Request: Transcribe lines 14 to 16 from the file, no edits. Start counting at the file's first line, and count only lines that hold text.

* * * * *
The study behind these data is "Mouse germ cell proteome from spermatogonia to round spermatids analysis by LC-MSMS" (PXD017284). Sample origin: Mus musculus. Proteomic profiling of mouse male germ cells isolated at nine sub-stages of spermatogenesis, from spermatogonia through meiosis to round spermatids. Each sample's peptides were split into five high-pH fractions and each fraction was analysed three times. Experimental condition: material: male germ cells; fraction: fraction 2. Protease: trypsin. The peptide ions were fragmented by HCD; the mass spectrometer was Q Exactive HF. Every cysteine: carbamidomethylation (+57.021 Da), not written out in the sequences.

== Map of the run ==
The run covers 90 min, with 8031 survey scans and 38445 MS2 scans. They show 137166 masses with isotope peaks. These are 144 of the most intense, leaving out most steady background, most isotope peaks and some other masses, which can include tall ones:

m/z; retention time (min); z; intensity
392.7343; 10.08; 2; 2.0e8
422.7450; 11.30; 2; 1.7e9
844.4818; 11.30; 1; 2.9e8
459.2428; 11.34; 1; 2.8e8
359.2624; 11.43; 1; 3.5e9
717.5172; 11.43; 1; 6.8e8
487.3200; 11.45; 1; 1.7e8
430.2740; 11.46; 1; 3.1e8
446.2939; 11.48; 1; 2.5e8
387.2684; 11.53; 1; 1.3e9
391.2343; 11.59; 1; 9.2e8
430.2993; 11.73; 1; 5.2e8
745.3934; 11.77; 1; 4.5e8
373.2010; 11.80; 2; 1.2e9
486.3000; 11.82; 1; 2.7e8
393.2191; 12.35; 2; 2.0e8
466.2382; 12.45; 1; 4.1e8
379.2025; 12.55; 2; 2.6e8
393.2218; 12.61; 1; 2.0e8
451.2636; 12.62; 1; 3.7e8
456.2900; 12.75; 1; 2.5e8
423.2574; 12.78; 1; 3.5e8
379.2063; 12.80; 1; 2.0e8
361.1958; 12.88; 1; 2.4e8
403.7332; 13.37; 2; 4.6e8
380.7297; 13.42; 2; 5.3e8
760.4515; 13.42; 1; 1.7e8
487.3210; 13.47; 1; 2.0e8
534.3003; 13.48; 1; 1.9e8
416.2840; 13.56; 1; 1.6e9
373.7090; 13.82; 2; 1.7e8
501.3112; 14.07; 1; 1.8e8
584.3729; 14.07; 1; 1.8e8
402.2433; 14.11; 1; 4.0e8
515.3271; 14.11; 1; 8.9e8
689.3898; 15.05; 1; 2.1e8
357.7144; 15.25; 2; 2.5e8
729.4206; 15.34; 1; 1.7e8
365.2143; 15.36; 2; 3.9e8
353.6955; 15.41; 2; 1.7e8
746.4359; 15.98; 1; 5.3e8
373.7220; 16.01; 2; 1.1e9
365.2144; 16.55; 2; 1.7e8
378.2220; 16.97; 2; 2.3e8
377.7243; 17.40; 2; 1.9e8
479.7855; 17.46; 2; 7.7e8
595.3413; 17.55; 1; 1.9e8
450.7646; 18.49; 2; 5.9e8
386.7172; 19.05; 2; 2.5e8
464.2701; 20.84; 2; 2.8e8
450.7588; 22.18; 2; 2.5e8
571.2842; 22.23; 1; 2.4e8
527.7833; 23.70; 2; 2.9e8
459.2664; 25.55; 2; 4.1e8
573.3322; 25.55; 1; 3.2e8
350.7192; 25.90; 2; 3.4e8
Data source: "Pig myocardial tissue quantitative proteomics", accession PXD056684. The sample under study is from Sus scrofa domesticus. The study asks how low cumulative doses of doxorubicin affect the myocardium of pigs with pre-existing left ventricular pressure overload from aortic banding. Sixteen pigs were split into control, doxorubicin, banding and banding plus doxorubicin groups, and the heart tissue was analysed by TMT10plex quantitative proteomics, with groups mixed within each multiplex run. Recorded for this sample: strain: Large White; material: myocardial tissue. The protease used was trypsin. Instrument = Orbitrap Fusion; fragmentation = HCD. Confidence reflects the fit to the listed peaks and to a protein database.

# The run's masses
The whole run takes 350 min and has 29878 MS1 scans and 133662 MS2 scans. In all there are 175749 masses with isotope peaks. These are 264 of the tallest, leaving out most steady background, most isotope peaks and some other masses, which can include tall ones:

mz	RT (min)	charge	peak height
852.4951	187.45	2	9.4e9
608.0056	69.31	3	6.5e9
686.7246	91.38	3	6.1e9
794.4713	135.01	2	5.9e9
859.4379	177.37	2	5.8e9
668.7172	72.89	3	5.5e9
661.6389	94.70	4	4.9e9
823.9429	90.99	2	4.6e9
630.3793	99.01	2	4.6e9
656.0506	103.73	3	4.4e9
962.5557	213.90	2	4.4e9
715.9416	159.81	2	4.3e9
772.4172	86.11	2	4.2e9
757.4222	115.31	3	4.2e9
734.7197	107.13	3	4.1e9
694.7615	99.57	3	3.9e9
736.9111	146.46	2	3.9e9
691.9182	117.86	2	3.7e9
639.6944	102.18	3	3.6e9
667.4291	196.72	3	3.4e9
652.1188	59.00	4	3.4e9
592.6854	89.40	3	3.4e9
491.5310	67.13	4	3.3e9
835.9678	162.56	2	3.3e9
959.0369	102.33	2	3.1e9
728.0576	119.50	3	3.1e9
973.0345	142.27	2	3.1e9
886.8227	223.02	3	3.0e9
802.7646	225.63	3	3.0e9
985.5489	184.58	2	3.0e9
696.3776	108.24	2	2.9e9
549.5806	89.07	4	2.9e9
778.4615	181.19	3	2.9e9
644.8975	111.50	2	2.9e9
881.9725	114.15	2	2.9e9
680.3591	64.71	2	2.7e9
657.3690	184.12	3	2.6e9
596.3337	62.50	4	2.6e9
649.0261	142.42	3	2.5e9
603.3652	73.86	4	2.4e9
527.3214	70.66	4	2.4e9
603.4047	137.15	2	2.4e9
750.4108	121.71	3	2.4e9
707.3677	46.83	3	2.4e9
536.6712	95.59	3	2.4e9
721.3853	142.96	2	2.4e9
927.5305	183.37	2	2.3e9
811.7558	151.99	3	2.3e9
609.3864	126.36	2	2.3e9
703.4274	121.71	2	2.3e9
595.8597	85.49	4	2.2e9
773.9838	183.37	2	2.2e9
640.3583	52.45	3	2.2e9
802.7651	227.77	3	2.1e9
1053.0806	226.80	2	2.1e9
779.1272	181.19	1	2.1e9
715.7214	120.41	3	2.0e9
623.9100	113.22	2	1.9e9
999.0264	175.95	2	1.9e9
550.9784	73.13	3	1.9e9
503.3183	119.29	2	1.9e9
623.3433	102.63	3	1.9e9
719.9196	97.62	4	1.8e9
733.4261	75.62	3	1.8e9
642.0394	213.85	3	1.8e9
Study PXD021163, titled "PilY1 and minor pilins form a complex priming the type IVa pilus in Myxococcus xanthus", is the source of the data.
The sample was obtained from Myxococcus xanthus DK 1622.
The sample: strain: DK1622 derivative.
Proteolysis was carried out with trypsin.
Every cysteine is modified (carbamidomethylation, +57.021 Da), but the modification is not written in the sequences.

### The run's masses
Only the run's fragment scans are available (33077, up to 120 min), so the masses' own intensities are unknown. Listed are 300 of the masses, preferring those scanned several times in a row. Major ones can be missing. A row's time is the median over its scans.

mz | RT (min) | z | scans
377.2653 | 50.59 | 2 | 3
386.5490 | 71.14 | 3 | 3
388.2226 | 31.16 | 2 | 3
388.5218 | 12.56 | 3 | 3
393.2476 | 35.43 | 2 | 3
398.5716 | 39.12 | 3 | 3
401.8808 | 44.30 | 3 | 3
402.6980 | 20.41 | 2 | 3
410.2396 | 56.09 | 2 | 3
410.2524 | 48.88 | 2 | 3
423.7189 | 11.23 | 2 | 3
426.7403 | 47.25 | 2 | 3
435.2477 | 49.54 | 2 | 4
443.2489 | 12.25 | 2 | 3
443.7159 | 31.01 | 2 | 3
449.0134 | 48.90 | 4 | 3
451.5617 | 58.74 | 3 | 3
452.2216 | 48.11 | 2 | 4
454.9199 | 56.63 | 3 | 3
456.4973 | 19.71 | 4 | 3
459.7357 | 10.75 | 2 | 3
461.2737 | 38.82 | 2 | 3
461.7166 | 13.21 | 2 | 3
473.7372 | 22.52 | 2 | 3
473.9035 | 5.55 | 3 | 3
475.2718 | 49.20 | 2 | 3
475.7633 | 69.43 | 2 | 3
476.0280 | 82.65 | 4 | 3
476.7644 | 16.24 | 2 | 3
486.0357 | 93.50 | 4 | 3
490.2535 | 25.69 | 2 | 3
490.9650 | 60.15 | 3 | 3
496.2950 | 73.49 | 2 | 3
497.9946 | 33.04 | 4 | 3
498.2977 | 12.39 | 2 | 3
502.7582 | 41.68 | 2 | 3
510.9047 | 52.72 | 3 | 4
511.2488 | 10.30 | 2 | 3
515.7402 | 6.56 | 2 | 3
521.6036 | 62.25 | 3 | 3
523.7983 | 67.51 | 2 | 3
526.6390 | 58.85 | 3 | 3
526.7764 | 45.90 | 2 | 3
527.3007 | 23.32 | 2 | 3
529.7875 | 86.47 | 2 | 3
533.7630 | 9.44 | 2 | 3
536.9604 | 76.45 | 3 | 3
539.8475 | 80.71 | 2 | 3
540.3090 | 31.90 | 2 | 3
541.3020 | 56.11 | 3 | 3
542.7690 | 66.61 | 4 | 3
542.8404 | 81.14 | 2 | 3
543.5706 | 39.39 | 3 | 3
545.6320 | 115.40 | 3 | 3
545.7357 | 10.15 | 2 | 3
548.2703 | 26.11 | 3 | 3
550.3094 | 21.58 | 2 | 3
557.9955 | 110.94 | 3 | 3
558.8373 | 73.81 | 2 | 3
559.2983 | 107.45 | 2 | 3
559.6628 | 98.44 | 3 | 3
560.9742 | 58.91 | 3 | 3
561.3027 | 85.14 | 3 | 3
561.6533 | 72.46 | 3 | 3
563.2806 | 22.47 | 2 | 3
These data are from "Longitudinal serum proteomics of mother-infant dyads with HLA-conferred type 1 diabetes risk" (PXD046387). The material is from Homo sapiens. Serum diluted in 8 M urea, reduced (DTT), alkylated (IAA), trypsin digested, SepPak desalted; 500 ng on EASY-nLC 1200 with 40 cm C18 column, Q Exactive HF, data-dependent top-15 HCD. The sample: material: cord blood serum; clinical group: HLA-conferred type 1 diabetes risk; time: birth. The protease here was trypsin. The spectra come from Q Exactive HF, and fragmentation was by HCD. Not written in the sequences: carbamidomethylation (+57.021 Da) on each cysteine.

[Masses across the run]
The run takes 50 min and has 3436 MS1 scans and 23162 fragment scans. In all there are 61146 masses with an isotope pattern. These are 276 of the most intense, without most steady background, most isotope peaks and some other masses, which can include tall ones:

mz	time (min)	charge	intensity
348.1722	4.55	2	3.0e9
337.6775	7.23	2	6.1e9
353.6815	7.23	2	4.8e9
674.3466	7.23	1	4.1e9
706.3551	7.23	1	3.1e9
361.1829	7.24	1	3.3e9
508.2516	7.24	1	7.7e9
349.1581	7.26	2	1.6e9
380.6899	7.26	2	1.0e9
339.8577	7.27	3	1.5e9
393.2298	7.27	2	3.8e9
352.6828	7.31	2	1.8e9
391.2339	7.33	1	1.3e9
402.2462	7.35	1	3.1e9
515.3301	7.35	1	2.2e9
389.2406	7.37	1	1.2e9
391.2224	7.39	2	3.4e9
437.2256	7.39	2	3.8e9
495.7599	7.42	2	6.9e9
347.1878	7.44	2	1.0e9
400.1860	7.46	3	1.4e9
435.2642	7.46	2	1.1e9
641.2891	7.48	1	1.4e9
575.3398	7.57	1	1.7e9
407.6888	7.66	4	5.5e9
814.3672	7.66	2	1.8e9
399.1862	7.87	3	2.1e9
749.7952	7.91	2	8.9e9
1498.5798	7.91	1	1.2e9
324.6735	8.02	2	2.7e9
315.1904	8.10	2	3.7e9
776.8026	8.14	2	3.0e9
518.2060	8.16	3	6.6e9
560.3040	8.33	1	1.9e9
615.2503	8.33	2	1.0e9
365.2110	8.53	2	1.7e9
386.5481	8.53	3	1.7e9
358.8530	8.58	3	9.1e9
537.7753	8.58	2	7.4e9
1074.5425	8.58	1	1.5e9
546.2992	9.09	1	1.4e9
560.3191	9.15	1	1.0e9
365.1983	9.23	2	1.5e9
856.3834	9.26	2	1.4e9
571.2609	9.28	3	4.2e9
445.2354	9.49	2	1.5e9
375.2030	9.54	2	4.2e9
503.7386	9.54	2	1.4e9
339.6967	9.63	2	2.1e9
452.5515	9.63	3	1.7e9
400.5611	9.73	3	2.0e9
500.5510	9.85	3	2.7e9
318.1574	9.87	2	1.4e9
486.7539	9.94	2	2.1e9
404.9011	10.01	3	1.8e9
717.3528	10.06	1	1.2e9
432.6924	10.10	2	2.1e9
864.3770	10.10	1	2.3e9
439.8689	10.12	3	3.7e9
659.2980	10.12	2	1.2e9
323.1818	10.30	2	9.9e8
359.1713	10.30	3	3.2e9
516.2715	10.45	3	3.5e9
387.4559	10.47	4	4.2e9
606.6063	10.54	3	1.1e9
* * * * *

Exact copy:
387.2684; 11.53; 1; 1.3e9
391.2343; 11.59; 1; 9.2e8
430.2993; 11.73; 1; 5.2e8